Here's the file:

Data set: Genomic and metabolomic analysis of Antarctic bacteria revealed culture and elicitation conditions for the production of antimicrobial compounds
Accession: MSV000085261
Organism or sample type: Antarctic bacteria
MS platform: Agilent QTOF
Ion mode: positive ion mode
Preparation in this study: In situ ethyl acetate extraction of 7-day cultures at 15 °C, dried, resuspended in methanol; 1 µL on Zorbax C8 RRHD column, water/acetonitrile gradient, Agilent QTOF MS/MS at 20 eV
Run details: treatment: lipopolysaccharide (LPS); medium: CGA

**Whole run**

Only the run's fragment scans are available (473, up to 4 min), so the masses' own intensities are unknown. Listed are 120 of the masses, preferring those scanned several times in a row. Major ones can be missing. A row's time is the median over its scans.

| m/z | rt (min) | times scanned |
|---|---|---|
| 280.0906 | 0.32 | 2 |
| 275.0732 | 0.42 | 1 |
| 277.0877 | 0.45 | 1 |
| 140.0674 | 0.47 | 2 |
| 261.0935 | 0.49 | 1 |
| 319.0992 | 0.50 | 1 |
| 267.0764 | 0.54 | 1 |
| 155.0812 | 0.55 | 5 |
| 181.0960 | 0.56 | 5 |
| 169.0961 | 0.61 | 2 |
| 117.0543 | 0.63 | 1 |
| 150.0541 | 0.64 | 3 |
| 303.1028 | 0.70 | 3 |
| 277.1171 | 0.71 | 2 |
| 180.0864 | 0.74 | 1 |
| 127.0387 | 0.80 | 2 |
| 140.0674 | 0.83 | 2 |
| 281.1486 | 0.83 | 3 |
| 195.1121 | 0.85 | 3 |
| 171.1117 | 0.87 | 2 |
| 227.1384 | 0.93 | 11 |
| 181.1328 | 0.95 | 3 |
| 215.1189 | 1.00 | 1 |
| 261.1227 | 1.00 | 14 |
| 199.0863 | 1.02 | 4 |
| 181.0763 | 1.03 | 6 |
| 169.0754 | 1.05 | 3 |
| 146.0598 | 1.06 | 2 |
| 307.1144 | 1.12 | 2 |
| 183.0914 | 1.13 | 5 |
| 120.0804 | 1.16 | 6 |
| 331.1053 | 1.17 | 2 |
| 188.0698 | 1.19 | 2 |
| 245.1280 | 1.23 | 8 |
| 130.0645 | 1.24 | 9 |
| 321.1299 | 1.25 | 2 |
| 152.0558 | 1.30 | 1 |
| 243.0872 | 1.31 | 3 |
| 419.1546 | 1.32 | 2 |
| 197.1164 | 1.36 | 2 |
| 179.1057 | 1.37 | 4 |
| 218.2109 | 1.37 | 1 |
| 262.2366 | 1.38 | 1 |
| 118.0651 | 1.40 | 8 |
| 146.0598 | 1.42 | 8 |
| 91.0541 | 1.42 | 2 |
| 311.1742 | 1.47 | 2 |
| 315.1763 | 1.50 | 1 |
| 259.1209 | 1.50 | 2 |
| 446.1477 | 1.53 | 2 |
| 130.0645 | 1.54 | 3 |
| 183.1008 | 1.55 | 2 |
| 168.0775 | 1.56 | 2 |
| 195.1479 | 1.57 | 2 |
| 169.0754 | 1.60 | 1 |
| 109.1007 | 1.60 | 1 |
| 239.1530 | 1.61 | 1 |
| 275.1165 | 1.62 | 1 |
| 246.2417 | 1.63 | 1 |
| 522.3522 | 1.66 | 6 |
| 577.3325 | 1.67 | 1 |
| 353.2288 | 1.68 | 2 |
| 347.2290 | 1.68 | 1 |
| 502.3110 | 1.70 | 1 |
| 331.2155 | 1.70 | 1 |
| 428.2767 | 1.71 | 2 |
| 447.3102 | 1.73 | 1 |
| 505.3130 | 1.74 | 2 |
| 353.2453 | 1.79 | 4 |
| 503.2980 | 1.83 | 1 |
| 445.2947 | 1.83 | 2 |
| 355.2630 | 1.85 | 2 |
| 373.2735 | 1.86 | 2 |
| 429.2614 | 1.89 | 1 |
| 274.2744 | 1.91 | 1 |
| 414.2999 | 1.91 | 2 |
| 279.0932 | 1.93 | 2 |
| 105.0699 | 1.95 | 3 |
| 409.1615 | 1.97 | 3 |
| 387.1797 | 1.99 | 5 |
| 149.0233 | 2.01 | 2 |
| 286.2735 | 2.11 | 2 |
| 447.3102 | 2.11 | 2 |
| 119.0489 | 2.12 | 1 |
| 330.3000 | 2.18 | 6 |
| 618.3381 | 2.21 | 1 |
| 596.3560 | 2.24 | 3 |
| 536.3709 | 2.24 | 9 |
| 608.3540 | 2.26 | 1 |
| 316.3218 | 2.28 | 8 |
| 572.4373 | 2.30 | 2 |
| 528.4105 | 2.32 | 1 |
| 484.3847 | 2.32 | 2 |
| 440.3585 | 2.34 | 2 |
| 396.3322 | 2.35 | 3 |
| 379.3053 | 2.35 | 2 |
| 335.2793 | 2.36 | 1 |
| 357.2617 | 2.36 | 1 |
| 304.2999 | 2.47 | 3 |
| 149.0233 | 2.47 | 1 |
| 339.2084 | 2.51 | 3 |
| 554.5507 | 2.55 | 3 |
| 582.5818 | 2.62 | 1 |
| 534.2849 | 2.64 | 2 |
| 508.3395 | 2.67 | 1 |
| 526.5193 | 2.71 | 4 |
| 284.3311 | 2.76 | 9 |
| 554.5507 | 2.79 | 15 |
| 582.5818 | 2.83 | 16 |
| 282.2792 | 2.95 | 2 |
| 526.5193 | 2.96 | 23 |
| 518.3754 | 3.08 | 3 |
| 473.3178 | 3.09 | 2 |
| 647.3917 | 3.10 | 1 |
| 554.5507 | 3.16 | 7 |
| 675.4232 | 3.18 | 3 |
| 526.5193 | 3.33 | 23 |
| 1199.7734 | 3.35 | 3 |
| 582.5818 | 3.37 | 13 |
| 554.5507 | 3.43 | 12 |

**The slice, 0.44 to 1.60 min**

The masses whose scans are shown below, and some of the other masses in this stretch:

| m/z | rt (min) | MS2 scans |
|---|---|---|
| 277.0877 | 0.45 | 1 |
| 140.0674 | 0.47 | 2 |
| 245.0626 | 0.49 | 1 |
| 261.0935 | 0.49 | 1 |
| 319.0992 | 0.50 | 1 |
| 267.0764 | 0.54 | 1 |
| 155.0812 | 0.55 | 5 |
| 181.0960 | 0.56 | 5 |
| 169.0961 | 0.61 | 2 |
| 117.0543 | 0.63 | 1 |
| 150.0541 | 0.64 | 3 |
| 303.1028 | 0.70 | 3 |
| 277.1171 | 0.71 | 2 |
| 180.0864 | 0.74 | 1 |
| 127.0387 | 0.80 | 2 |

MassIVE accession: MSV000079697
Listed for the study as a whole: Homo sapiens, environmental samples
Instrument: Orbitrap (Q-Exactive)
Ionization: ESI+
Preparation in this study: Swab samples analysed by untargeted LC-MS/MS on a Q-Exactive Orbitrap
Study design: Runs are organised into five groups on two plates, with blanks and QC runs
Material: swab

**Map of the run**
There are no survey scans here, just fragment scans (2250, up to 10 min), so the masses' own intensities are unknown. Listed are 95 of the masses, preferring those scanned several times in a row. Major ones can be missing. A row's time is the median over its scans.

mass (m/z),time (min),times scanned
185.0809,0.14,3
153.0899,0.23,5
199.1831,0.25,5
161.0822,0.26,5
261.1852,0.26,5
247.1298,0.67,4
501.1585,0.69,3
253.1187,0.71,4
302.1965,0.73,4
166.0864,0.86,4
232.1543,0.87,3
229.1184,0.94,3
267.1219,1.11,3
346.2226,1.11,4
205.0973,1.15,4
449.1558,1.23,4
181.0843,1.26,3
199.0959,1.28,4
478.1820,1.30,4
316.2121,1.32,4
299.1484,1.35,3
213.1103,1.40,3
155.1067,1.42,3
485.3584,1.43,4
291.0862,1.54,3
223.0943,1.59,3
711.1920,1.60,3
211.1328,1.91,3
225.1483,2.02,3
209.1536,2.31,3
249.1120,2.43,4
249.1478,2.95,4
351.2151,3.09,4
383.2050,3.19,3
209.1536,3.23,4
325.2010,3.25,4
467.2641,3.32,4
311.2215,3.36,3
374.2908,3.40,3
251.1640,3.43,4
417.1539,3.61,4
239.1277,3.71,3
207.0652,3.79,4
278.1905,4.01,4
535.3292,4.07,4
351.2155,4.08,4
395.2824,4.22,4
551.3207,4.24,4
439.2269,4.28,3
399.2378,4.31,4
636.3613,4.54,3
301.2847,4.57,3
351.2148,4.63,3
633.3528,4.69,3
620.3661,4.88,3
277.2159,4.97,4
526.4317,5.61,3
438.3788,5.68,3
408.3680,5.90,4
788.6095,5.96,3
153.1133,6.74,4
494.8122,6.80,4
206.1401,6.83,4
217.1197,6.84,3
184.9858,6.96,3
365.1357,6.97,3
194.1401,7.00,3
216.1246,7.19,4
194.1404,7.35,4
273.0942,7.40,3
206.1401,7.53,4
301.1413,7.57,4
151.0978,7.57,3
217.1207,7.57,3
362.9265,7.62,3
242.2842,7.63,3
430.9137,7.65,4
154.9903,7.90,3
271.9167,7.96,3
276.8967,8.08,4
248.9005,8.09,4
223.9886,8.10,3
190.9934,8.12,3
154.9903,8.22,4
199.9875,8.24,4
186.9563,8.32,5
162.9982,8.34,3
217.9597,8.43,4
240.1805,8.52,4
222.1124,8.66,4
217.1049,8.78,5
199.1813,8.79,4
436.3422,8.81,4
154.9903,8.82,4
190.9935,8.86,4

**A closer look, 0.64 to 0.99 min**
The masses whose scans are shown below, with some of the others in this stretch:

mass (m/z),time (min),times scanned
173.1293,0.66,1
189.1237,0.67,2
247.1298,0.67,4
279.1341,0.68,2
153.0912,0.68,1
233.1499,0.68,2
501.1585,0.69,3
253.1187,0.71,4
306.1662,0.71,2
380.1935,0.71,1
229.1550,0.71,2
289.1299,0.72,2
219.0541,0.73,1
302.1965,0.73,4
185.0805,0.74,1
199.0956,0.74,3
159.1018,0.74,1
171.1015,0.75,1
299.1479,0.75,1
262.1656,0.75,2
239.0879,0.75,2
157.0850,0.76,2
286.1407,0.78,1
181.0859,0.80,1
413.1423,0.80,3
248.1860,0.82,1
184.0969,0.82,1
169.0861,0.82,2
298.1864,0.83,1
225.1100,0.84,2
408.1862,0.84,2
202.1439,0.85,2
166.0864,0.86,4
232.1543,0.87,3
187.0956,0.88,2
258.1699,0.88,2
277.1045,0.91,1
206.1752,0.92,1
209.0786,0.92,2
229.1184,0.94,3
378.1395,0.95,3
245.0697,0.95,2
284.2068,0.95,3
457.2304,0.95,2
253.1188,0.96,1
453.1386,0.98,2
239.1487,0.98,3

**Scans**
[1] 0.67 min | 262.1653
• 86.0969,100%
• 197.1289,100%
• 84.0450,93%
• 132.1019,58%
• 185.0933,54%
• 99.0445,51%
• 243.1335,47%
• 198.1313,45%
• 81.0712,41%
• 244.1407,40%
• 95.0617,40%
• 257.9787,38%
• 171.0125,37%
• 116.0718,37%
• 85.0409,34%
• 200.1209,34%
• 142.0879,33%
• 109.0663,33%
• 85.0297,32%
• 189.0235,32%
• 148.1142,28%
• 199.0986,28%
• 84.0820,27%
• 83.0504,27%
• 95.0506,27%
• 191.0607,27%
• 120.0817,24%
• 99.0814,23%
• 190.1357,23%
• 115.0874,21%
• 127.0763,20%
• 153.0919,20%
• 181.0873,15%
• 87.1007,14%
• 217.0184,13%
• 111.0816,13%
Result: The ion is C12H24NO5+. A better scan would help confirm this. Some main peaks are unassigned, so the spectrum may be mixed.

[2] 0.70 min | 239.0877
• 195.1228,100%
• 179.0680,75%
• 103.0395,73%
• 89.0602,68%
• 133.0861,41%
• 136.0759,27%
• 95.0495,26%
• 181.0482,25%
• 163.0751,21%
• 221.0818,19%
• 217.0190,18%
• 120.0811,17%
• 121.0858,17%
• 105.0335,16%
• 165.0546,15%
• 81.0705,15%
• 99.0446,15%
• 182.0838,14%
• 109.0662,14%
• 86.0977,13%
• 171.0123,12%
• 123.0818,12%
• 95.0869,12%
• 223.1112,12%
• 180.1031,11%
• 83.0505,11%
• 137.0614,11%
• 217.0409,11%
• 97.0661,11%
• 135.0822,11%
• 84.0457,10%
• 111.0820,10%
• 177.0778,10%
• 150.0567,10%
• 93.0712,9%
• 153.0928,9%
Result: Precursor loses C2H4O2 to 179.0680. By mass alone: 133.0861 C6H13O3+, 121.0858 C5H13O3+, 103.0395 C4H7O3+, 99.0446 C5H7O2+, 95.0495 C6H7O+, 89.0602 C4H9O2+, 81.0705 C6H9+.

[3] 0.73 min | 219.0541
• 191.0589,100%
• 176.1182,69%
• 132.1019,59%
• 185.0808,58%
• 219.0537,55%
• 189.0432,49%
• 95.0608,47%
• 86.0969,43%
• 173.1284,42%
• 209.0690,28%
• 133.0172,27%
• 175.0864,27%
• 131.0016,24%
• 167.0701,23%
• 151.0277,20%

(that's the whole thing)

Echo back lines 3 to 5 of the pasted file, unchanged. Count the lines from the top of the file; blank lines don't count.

Organism or sample type: Antarctic bacteria
MS platform: Agilent QTOF
Ion mode: positive ion mode